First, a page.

13. Kozeljnik comes out of Serbia's black metal scene. I remember back in the early to mid 2000's Serbia had a good black and metal scene. What is your opinion of Serbia's metal scene over the years?
L.G.: The whole vibe was very different 10 to 15 years ago, not to mention before. For example many of us were very eager to put their hands on latest magazines, especially those circling the underground realm and thus seek and discover potential killer bands and dive deeper into sphere of Metal art from its most secluded to its most extreme. Naysayers and loud mouths were easily ignored and you could always find refuge in what meant most to you and what sparked your fire. I truly believe that social media and general accessibility to things I've mentioned ruined most of it for a lot of people without them even realizing it. Magic is still alive and well but it is being counteracted with senseless bragging, avoiding the true matter at hand and there's of course general overwhelming of information out there, that is often completely unnecessary than not. This is also true for our little scene in particular. Speaking of black metal scene, there isn't such in Serbia I'm afraid. Some individuals are in the loop constantly and some work hard to get their art recognized; there is but a handful of them and it isn't rare that some of them are missing that much needed spark to roll their wagon so to speak. We'll see how it goes from here, but I'm rather pessimistic.
14. Who are some of your all-time favorite Serbian bands? And are there any new bands you feel the readers should watch out for?
L.G.: For me there is always reminiscence of glorious days of former Yugoslavia, when the scene was quite rebellious and ever changing. We had some insanely great groups in the 70's and 80's, but going forward much of it relapsed and went into oblivion, greatly due to a war that separated all republics of former country. This had a big impact on all, music not excluded. You would do well to check out early works of Smak, Leb i Sol, Riblja Čorba, Atomsko Sklonište or Azra, the classics, but also some of earliest New Wave and Rock bands such as Ekatarina Velika (EKV), Napred u Prošlost, Disciplina Kičme or Dobri Isak. Satan Panonski out of Croatia was a truly influential figure and most controversial punk icon to come out of there, deceased GG Allin had nothing on this guy. Check Pankrti, too. Bands like Borghesia and Devil Doll had immense goth and dark electronic vibe and were very inspirational at the time. And of course, everybody knows Laibach. Metal scene, ever stagnant and ever in the making was small but had some bright moments like Bombarder out of Bosnia, but that didn't come until late 80's. Bloodbath were one of the first serious extreme metal acts to come from Serbia, in big part owing their sound to influential bands of an era such as Death and Pestilence.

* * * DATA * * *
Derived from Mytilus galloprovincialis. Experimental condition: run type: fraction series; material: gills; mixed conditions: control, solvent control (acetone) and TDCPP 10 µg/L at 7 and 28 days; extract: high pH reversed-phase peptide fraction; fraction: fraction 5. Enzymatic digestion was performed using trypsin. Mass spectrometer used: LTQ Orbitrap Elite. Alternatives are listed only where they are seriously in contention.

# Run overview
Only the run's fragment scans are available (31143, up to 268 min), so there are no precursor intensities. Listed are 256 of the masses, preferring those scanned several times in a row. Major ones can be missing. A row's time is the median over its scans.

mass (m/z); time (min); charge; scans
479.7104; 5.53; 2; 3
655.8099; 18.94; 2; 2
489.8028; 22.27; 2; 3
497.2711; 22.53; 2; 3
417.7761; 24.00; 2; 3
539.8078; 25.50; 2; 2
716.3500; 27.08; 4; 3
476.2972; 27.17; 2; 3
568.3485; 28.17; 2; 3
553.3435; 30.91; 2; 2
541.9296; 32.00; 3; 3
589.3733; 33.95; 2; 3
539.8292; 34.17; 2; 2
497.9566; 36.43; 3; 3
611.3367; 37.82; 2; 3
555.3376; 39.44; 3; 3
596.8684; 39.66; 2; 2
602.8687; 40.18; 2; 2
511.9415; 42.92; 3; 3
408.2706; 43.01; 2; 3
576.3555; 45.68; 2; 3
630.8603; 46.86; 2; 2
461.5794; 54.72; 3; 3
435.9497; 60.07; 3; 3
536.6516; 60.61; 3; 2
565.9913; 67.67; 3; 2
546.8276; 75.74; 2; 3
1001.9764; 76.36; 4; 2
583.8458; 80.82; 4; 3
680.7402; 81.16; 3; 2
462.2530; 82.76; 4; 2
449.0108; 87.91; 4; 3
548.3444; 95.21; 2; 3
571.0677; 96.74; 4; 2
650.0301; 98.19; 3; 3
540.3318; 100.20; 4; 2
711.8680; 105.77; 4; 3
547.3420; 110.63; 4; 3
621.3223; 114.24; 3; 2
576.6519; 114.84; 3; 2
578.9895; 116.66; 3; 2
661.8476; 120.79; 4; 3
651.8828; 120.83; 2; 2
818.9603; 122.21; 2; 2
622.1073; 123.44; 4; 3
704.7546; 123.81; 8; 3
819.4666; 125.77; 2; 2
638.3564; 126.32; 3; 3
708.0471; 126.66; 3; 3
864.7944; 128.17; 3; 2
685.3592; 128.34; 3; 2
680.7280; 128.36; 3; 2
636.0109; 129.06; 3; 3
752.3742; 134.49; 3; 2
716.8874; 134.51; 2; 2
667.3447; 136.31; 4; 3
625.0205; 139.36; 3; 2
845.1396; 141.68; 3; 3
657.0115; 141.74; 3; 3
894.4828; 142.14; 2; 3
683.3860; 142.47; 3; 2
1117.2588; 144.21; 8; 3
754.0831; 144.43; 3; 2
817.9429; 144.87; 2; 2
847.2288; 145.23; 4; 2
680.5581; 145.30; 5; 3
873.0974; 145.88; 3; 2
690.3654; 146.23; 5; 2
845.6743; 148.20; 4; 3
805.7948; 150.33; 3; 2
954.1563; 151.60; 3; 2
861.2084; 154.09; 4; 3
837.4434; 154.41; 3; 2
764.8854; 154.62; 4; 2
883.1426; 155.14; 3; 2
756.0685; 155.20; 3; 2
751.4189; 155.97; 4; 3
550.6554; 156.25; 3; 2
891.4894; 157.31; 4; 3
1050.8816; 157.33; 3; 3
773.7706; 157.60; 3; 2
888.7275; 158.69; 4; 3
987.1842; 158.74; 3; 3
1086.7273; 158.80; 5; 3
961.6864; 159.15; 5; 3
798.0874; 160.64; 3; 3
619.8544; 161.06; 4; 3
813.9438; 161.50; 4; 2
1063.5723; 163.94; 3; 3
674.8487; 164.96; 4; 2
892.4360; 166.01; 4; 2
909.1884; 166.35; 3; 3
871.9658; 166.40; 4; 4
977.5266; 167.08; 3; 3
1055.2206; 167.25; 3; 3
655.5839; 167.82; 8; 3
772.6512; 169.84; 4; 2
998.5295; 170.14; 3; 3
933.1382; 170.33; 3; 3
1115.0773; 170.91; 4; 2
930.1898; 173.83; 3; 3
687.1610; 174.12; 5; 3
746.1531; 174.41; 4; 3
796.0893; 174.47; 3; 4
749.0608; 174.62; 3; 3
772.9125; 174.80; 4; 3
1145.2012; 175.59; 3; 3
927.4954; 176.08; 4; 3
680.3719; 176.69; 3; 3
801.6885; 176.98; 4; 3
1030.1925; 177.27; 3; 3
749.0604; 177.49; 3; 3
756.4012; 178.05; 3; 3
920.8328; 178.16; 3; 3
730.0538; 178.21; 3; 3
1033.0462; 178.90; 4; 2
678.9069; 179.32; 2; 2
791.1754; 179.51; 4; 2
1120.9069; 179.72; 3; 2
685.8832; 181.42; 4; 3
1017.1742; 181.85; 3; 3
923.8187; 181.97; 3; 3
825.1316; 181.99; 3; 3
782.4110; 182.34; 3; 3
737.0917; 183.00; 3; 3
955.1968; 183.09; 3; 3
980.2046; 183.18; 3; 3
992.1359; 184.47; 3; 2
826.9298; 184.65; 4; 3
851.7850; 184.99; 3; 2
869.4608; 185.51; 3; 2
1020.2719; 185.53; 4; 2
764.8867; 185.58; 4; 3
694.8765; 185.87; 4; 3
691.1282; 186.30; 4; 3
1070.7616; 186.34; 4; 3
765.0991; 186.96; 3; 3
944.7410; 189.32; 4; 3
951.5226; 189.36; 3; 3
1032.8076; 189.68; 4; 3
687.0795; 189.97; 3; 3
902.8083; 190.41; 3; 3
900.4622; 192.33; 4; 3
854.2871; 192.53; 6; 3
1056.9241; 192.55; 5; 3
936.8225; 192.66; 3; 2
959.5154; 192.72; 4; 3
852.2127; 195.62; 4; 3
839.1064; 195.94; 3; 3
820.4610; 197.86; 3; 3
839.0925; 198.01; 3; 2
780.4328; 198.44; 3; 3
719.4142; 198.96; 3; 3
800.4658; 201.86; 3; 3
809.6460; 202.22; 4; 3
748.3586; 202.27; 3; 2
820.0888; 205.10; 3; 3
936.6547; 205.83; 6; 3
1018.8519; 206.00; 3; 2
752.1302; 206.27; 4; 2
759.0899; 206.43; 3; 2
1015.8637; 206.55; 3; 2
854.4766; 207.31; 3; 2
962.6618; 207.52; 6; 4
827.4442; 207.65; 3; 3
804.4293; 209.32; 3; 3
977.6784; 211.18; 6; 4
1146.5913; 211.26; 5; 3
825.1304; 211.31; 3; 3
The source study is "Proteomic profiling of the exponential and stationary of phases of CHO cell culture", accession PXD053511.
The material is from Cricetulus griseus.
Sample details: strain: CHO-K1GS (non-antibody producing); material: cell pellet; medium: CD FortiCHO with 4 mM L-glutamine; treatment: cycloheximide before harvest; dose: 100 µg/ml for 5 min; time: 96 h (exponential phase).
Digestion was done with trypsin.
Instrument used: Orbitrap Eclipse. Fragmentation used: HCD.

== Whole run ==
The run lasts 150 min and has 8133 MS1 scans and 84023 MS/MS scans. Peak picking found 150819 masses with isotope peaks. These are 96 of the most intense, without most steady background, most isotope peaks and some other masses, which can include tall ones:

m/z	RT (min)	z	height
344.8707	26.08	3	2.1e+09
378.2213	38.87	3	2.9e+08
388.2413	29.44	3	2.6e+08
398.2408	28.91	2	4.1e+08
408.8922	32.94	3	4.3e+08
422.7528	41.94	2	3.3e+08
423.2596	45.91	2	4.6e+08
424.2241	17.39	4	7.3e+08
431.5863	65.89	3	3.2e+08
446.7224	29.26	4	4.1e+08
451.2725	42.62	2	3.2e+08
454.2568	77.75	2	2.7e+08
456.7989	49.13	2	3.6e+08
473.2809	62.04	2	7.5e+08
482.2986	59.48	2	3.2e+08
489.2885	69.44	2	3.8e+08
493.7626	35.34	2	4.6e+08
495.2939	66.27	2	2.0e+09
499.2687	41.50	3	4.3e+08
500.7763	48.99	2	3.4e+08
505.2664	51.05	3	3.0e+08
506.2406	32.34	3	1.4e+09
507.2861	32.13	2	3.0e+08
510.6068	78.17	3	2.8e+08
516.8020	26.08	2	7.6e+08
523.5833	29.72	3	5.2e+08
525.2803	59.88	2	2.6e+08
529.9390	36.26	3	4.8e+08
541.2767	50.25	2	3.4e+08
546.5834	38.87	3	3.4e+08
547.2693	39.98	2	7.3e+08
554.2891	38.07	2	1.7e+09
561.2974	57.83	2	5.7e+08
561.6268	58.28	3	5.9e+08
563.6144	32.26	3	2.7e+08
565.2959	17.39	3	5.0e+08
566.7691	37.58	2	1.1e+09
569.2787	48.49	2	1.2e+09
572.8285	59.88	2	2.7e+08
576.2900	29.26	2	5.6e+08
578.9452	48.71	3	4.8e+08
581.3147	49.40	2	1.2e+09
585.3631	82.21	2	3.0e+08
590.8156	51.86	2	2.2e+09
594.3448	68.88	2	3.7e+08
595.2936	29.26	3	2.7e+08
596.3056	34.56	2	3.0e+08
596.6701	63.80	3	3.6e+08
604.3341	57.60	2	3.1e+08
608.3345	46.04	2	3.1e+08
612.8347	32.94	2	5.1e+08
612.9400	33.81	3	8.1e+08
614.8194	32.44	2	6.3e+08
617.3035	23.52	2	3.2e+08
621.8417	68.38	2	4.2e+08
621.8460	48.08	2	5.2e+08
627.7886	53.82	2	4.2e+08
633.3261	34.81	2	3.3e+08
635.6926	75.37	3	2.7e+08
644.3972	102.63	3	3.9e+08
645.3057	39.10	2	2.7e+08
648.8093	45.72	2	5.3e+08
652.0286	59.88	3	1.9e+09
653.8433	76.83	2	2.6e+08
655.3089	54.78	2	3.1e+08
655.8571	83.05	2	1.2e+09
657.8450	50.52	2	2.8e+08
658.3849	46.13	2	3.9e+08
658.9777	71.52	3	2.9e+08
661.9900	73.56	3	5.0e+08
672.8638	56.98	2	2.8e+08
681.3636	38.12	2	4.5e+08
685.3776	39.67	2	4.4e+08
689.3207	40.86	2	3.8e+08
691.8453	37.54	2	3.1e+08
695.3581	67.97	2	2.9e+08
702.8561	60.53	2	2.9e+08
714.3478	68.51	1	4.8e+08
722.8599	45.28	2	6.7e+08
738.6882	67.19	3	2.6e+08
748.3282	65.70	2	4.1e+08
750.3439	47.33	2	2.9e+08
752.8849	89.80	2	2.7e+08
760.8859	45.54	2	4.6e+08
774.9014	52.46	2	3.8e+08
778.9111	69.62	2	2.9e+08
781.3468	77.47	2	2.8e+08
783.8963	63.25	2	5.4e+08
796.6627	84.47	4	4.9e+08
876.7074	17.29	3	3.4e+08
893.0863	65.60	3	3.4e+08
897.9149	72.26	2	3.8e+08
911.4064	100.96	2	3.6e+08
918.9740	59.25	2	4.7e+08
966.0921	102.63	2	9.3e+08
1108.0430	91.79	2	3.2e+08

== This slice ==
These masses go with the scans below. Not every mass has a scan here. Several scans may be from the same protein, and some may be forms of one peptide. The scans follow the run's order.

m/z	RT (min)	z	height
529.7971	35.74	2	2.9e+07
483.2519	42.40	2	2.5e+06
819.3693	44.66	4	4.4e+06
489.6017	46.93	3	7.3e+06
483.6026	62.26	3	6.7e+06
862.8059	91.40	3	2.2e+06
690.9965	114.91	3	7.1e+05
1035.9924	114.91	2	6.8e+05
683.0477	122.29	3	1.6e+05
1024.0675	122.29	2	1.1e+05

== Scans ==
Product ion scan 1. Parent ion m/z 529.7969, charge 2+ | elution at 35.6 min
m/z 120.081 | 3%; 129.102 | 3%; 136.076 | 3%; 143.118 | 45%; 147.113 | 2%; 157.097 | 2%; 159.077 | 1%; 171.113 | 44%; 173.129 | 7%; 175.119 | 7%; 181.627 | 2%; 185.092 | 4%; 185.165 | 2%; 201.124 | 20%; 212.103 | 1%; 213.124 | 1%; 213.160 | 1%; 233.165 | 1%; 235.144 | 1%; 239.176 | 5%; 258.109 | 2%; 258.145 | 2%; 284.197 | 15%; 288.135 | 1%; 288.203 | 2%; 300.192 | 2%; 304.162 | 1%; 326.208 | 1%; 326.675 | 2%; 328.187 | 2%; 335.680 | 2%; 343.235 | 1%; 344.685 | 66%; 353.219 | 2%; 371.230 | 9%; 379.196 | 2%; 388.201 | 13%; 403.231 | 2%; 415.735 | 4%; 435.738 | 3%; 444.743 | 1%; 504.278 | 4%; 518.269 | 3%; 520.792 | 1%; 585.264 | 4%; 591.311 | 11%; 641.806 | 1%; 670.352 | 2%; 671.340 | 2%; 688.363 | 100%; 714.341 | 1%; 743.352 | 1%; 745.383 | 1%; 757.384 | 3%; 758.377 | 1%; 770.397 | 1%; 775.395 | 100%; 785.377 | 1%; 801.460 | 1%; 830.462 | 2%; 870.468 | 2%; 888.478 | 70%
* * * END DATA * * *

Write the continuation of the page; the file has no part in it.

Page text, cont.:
15. Besides bands are there any good labels or distro's you feel the readers should watch out for?
L.G.: Nowadays.. not really, no. I could single out Grom Records (formerly Awaken Productions) as one of the pioneering underground labels and distros in Serbia, today involved mainly with organization of live shows in cities of Belgrade and Novi Sad and occasionally releasing records to underground by up-and-coming acts from around the world. On the other hand, fair coverage of Serbian scene, should you be interested to explore in detail, can be found on web lairs of active zines such as and
16. Thank you K. and L.G. for taking the time to fill this interview out. Do you have any final words for the readers?
L.G.: You're more than welcome and thanks for stealing time to come up with these questions. We hope our new record will echo through nether regions and gather some attention. Until next time!